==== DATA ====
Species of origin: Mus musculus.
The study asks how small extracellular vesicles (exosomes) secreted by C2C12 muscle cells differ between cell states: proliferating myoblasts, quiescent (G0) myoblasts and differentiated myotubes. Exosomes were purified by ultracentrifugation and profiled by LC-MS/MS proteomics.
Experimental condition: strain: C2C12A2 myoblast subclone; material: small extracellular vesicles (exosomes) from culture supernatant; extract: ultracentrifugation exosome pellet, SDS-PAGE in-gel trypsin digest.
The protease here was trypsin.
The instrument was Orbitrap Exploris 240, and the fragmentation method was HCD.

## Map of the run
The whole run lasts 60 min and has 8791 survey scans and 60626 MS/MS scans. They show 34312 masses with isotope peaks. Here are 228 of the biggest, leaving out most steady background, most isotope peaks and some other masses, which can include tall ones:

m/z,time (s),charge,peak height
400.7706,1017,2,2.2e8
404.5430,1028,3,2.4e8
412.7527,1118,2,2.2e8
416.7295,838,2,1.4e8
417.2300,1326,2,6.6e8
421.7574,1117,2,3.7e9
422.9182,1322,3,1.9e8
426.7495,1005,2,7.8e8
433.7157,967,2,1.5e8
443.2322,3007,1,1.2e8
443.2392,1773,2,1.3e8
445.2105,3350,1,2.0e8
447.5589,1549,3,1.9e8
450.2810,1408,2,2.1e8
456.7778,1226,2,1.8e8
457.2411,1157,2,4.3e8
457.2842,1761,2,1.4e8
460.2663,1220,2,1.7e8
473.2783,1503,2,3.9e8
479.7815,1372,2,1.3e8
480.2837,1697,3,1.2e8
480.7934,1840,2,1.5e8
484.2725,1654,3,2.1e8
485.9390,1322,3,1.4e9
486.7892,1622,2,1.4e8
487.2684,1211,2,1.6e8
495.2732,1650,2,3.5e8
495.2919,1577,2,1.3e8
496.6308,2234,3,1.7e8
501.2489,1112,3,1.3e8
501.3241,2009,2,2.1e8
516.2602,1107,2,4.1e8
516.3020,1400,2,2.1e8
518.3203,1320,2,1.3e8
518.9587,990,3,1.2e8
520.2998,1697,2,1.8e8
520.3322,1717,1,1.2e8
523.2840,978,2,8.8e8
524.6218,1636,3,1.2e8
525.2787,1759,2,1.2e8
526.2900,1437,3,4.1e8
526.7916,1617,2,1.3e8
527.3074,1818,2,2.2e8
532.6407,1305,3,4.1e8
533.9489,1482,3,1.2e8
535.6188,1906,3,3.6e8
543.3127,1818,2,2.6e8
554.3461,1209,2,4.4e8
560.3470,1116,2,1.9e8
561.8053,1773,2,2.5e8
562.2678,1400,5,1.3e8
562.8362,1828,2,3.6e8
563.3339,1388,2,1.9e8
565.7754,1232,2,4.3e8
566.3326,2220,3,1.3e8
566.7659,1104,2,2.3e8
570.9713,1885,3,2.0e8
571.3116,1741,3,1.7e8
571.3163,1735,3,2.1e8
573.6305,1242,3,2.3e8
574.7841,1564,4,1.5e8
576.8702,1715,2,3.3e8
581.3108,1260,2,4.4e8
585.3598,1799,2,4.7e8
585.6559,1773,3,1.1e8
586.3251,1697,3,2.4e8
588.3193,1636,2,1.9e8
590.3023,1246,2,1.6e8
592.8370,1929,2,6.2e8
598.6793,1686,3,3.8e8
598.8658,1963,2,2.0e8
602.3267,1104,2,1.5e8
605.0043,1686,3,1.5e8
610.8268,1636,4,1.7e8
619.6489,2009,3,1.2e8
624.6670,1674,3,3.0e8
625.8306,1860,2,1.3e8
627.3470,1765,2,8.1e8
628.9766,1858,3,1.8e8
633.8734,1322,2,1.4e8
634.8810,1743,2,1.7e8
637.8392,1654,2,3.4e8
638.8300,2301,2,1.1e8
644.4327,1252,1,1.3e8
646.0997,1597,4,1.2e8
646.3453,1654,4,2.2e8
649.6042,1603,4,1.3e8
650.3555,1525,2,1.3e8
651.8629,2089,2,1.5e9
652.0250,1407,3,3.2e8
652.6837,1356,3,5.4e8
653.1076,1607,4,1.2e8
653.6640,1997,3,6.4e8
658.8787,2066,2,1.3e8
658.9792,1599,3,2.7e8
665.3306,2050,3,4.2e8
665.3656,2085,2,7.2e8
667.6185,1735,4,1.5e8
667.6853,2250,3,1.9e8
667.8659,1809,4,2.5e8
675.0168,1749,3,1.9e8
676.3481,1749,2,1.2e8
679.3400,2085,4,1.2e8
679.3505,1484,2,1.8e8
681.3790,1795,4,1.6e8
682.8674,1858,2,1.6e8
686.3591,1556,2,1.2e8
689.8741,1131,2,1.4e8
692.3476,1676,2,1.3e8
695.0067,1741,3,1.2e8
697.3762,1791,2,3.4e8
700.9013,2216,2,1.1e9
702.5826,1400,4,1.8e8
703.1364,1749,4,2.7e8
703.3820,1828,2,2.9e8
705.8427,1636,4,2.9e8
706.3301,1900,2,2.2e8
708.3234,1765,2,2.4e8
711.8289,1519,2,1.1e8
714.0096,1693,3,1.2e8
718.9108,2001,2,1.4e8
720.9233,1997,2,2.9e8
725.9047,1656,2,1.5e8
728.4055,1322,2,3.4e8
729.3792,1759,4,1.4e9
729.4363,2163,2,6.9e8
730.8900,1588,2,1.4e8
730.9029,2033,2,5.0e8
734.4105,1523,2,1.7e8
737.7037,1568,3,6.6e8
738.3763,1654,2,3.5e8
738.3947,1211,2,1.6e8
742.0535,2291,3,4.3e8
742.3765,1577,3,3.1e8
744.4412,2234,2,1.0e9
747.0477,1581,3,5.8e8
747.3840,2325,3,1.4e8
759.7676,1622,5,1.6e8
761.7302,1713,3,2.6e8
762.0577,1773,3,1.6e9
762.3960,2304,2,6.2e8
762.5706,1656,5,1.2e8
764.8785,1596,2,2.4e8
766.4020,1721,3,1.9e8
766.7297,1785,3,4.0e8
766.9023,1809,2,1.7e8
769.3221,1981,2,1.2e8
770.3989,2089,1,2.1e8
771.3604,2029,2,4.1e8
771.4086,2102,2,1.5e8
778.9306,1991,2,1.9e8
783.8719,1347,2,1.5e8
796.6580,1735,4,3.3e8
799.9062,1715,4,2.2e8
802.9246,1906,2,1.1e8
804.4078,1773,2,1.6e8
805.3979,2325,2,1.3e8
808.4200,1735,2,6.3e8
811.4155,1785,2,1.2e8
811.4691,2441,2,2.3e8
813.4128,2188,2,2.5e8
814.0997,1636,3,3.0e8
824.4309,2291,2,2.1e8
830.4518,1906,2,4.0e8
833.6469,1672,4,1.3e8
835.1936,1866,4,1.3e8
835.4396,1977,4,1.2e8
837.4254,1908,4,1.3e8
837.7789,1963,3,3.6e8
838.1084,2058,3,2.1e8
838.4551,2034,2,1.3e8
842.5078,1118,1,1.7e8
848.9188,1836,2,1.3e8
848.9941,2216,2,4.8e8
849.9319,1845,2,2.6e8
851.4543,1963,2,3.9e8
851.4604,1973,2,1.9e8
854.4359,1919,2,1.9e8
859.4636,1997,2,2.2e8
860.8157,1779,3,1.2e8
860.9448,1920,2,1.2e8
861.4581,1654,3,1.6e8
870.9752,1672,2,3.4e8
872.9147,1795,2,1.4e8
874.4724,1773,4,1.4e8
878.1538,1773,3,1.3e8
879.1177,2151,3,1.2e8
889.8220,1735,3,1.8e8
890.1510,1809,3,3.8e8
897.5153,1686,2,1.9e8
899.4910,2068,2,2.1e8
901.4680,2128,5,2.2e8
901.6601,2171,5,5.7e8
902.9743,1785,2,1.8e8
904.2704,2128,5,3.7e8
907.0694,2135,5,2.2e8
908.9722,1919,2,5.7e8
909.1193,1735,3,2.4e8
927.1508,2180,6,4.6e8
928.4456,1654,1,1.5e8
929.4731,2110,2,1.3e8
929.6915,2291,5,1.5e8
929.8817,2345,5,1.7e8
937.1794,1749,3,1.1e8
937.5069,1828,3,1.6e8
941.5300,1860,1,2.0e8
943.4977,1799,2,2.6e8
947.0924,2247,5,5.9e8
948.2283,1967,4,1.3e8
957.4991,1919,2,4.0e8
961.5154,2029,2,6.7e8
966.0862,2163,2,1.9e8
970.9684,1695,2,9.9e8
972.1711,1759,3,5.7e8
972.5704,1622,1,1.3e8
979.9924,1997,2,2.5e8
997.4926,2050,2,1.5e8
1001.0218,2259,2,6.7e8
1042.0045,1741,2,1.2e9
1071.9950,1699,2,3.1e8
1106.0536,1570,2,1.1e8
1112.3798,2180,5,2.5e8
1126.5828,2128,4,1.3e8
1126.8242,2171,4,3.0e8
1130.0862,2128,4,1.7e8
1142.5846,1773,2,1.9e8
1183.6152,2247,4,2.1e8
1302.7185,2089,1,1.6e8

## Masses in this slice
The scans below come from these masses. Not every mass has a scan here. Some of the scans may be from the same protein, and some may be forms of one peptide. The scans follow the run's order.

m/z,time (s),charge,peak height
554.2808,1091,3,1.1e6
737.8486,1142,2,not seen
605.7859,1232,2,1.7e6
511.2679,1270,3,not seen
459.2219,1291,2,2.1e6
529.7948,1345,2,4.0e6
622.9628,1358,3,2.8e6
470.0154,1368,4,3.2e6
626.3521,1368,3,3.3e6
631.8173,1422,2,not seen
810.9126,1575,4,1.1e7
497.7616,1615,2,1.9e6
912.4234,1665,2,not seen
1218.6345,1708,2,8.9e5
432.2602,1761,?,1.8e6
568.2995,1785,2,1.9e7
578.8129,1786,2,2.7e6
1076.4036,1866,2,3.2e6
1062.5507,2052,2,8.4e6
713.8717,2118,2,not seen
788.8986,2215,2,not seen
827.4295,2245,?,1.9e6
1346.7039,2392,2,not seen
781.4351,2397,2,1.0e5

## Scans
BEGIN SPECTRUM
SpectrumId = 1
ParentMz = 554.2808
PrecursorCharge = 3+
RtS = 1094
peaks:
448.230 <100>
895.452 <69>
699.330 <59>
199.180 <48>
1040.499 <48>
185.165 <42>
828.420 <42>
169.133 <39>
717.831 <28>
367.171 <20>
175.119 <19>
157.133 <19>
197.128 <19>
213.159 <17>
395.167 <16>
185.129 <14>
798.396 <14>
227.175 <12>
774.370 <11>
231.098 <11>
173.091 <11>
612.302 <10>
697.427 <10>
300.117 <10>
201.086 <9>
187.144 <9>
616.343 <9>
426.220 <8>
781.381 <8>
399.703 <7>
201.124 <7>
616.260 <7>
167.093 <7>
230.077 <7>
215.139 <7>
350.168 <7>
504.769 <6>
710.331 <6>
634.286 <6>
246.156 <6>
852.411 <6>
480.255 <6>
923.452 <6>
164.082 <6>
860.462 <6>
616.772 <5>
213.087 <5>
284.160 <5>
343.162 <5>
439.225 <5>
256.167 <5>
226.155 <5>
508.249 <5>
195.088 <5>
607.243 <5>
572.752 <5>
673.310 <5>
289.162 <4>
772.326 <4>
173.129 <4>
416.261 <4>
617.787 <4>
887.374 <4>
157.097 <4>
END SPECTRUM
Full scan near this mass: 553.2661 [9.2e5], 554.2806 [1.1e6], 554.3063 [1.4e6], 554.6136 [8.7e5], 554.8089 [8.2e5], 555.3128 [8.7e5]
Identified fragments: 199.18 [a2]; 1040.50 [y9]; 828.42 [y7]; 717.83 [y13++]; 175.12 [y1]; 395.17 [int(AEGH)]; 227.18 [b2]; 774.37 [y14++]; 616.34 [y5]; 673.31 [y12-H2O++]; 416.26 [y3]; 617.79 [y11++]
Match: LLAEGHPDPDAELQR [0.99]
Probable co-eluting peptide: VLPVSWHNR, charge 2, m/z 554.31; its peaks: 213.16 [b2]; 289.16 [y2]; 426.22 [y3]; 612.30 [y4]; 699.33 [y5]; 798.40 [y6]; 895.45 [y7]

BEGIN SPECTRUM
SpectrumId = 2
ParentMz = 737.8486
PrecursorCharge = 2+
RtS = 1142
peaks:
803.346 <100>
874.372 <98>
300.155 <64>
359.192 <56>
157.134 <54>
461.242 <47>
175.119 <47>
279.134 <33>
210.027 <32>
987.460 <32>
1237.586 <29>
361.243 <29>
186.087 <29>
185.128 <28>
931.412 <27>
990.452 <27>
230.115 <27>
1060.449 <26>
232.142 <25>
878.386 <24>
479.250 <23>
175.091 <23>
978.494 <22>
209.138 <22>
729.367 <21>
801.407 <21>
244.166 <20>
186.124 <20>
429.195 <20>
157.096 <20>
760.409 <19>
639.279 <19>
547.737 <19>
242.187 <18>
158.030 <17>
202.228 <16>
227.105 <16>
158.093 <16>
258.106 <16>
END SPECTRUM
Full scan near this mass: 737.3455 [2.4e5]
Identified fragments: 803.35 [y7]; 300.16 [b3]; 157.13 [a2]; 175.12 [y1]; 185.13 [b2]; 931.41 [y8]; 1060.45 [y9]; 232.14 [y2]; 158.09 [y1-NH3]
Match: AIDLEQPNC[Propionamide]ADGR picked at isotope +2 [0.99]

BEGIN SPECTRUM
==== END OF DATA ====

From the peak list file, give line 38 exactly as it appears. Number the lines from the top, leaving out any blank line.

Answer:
501.2489,1112,3,1.3e8